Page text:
Making plans is an art- some people do it well, others just go with the flow. As a fly fisherman, spontaneous trips and going with the flow often produces the best adventures and most memorable catches.
South Florida is littered with unique fisheries. All bodies of water ultimately connect, and anglers find everything from Tarpon in drainage ditches, to Clown-Knife fish and peacock bass in lakes. The legendary Tamiami Trail runs from Miami to Tampa, but thats not important. What is important is that the canal parallels the road the whole way; and boasts a variety of fish just miles from the booming metropolis of miami. The Eastern end is mostly fresh water, home to peacocks, largemouth bass, gar, snakeheads and countless other fish. However, to the west lies mangrove trails, salt marsh and brackish water. Creating a nursery for juvenile tarpon, snook, snapper and anything else that finds its way in from the ocean.
Our destination was the salt marsh of the western Tamiami Trail, in the heart of Big Cypress Preserve. BOOM! one cast, one fish. A small snook shot out of a bush and inhaled my fly. I was pumped! But it was only the beginning…“The Trail” is a monotonous beast. All the water looks good. And all of it has fish, however, it is extremely hard to pinpoint them. Before we knew it, we had driven almost 100 miles west of Miami.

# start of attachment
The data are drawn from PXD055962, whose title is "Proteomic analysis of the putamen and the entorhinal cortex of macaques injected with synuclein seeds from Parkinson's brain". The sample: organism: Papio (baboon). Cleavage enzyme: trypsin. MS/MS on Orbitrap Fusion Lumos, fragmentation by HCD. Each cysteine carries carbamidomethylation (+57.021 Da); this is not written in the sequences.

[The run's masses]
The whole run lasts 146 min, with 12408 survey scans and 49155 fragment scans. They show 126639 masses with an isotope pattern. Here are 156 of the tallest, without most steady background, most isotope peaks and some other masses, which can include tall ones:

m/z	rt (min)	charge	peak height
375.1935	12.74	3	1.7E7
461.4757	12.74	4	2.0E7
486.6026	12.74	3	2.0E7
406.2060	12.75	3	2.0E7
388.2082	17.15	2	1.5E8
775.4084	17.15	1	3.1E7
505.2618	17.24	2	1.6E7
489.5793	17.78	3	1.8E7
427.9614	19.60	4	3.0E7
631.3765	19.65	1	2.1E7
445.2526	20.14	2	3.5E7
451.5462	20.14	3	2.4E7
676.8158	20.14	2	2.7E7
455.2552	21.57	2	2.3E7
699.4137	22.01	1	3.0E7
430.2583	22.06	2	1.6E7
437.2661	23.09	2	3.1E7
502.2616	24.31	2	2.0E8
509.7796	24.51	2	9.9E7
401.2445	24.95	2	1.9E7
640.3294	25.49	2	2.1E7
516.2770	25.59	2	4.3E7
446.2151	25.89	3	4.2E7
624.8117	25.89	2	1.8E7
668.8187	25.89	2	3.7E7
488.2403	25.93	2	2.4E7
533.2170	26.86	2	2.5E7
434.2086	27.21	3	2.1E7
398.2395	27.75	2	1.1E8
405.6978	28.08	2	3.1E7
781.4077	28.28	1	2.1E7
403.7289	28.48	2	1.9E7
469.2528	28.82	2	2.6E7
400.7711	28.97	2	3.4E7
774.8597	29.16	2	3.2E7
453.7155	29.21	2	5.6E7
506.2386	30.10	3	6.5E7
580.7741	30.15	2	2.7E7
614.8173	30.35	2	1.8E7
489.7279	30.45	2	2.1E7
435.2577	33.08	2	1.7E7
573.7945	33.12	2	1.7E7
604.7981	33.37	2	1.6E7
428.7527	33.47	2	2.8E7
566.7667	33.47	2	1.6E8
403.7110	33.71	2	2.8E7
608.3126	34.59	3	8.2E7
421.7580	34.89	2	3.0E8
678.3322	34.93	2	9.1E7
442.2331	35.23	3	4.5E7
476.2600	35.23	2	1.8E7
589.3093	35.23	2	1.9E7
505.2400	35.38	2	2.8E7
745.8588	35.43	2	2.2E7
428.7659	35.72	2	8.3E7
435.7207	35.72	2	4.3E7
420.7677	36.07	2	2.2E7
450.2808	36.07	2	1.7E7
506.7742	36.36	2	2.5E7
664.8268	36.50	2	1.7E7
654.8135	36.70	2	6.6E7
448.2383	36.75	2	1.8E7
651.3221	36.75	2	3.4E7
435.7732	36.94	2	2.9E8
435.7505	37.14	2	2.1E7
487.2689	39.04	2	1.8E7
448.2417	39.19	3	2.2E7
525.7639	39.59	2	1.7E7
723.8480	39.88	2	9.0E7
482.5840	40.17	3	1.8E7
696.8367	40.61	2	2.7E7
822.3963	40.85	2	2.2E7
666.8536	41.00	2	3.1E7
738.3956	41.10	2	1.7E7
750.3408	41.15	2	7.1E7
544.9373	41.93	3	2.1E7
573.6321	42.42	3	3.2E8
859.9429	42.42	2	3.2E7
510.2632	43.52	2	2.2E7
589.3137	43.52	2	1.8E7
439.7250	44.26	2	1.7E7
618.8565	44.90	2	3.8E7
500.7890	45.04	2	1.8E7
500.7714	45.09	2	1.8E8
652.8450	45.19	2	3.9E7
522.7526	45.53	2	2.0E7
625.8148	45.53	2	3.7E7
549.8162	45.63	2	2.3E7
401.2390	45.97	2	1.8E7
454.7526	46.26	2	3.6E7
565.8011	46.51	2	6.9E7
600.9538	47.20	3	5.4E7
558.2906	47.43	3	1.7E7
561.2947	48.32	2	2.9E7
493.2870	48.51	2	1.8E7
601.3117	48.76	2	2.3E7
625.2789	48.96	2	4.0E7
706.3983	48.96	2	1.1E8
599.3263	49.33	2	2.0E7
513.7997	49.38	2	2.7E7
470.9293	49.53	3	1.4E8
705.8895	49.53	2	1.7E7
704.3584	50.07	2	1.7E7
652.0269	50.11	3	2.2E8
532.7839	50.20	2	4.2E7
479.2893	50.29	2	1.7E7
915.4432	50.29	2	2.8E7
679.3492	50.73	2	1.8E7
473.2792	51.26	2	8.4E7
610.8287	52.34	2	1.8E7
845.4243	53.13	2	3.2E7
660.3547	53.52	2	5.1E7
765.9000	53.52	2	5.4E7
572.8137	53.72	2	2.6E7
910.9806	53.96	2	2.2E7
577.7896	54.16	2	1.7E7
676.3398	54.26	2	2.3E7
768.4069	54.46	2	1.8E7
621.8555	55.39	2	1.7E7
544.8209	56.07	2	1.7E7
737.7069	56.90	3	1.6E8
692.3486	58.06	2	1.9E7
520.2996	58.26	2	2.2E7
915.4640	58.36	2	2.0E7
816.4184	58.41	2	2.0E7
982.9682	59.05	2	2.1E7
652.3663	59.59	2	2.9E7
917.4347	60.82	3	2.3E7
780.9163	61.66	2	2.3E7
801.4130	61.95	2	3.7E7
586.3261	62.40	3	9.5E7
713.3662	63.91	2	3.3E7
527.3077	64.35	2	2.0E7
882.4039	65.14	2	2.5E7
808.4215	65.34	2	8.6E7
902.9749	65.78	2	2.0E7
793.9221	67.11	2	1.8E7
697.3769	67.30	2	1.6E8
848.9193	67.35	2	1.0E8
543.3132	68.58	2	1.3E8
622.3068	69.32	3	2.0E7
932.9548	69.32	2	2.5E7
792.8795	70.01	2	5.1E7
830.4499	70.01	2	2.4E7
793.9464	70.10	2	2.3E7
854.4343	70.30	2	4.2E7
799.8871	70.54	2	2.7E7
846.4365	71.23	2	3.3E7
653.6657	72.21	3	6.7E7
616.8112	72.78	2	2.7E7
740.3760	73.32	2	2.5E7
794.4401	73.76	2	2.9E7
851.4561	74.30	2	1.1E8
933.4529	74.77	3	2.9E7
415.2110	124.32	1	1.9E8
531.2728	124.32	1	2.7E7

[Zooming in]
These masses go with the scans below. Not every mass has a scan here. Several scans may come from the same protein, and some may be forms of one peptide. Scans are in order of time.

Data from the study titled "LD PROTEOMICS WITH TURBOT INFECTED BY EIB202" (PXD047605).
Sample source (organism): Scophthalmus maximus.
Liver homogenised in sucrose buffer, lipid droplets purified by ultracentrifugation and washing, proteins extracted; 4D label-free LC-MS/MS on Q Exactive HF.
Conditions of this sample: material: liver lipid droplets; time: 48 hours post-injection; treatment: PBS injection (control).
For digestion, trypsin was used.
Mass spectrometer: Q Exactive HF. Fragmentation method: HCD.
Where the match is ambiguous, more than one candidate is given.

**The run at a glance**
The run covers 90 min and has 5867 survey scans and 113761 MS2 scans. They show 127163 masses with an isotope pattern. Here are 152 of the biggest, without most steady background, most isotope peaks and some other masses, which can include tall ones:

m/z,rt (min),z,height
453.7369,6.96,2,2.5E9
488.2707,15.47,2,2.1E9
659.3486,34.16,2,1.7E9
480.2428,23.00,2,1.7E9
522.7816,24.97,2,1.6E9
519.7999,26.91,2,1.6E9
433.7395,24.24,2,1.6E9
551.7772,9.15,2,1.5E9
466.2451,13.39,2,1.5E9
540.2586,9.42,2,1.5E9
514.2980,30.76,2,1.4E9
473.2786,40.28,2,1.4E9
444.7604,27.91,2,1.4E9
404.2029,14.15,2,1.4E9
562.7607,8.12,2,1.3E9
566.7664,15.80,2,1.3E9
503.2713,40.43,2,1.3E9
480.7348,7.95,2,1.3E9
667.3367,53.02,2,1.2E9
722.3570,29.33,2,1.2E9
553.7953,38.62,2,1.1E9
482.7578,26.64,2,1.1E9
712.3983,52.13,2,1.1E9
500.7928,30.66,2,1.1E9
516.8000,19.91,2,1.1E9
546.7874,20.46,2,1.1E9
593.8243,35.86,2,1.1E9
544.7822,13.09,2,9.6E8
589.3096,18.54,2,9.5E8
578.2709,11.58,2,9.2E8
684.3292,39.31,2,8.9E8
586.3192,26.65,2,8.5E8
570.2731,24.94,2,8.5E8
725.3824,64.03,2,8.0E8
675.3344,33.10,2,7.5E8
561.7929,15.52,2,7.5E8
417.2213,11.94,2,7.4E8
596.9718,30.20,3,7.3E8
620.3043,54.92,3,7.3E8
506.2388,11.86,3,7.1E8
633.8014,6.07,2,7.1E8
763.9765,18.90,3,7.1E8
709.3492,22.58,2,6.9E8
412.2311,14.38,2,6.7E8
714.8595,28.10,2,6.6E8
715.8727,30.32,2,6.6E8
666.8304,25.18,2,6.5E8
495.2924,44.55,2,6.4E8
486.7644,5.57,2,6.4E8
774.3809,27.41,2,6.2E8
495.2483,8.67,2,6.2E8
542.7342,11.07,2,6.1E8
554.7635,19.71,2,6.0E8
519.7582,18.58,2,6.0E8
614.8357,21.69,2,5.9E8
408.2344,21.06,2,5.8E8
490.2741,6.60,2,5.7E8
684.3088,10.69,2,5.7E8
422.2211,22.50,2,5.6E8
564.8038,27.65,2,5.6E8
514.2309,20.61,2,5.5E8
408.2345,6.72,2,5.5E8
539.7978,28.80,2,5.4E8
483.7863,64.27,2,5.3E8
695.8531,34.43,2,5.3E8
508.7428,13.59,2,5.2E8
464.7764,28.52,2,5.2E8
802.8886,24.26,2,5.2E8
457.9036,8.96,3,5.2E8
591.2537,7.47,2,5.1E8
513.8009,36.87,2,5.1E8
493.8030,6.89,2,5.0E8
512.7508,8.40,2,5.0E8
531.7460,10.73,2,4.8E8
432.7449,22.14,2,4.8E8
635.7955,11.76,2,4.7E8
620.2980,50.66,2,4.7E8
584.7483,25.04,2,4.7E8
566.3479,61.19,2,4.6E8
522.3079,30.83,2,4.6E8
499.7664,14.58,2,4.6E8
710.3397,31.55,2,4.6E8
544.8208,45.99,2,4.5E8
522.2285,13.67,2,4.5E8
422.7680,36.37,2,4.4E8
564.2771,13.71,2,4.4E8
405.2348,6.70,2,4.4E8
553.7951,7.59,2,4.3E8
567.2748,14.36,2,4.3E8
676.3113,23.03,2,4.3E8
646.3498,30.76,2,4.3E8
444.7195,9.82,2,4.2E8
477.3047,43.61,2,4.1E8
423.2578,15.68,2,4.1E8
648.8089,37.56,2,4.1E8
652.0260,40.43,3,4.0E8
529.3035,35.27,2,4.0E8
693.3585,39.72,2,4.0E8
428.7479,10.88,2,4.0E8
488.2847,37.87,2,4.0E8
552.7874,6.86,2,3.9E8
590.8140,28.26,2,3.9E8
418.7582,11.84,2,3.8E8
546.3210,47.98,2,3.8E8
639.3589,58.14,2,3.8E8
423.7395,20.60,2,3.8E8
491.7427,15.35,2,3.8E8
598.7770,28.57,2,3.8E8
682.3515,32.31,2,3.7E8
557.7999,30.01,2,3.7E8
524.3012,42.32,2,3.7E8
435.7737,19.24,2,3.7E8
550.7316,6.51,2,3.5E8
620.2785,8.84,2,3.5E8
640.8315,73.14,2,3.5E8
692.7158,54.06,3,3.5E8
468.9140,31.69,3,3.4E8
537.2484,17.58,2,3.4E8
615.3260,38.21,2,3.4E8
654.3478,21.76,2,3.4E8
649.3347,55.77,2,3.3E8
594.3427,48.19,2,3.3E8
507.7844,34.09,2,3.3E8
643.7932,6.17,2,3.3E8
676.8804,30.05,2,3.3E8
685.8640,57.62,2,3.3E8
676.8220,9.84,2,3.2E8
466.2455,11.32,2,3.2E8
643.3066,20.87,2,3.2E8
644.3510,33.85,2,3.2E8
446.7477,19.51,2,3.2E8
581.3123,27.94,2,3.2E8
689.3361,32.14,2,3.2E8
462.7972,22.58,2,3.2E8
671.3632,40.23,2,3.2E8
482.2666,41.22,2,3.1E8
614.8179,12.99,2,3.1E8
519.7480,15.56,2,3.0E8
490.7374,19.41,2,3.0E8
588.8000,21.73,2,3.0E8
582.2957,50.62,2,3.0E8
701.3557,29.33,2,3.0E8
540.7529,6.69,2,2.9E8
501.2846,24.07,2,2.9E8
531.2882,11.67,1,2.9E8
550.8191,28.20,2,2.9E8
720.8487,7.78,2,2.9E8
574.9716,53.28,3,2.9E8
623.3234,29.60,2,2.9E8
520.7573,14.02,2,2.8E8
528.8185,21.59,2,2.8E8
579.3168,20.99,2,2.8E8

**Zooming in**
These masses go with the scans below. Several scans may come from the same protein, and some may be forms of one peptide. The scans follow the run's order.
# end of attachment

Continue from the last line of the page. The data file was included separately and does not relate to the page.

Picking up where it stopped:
We kept pushing, looking for any sign of rolling fish or busting snook. I happened to look out the window and see a disturbance in a drainage culvert… Tarpon. I flipped around, pulled over and started casting, probably looking like an idiot to passing cars. Second Cast- my small white fly got inhaled and I broke off.. I was baffled at the strength of a 3 pound silver prince. I tied on a gurgler and 10 minutes later.. EXPLOSION. A small silver fish flew into the air. A 2 pound tarpon fell victim. 3 jumps later, i grabbed the leader, and of course, he had to jump again, and threw the hook… Classic
At this point, we were almost 100 miles from Miami. My buddy just so happened to own property and a boat in Marco Island, Florida. About 20 miles southwest of where we were. Naturally, without thinking, we hit the road again. Rolling into Marco with only fly rods and the clothes we were wearing. What could go wrong? We immediately loaded the boat with our rods and set out to fish some dock lights. Goliath Grouper, snook, tarpon, jacks and a variety of other fish call the lights home at night to feed. 2 snook fell victim to my size 6 Schminnow, then it went quiet.
After a brief moment of silence… All hell breaks loose! I saw something floating on a light about 200 feet up. Immediately, I recognized the fish. A tripletail! I thought he was dead, floating so still. I put my fly in front of him, and he came to life, inhaled my fly and took off. Whooped my butt on the 6 weight. After 2 failed landing attempts, we brought him to hand.
A sigh of relief and a moment of excitement. Our journey was a success, an impulsive, 100-mile drive and a new species on the fly. How could it be better?
You can find Jake Wood on Instagram @jakedwood14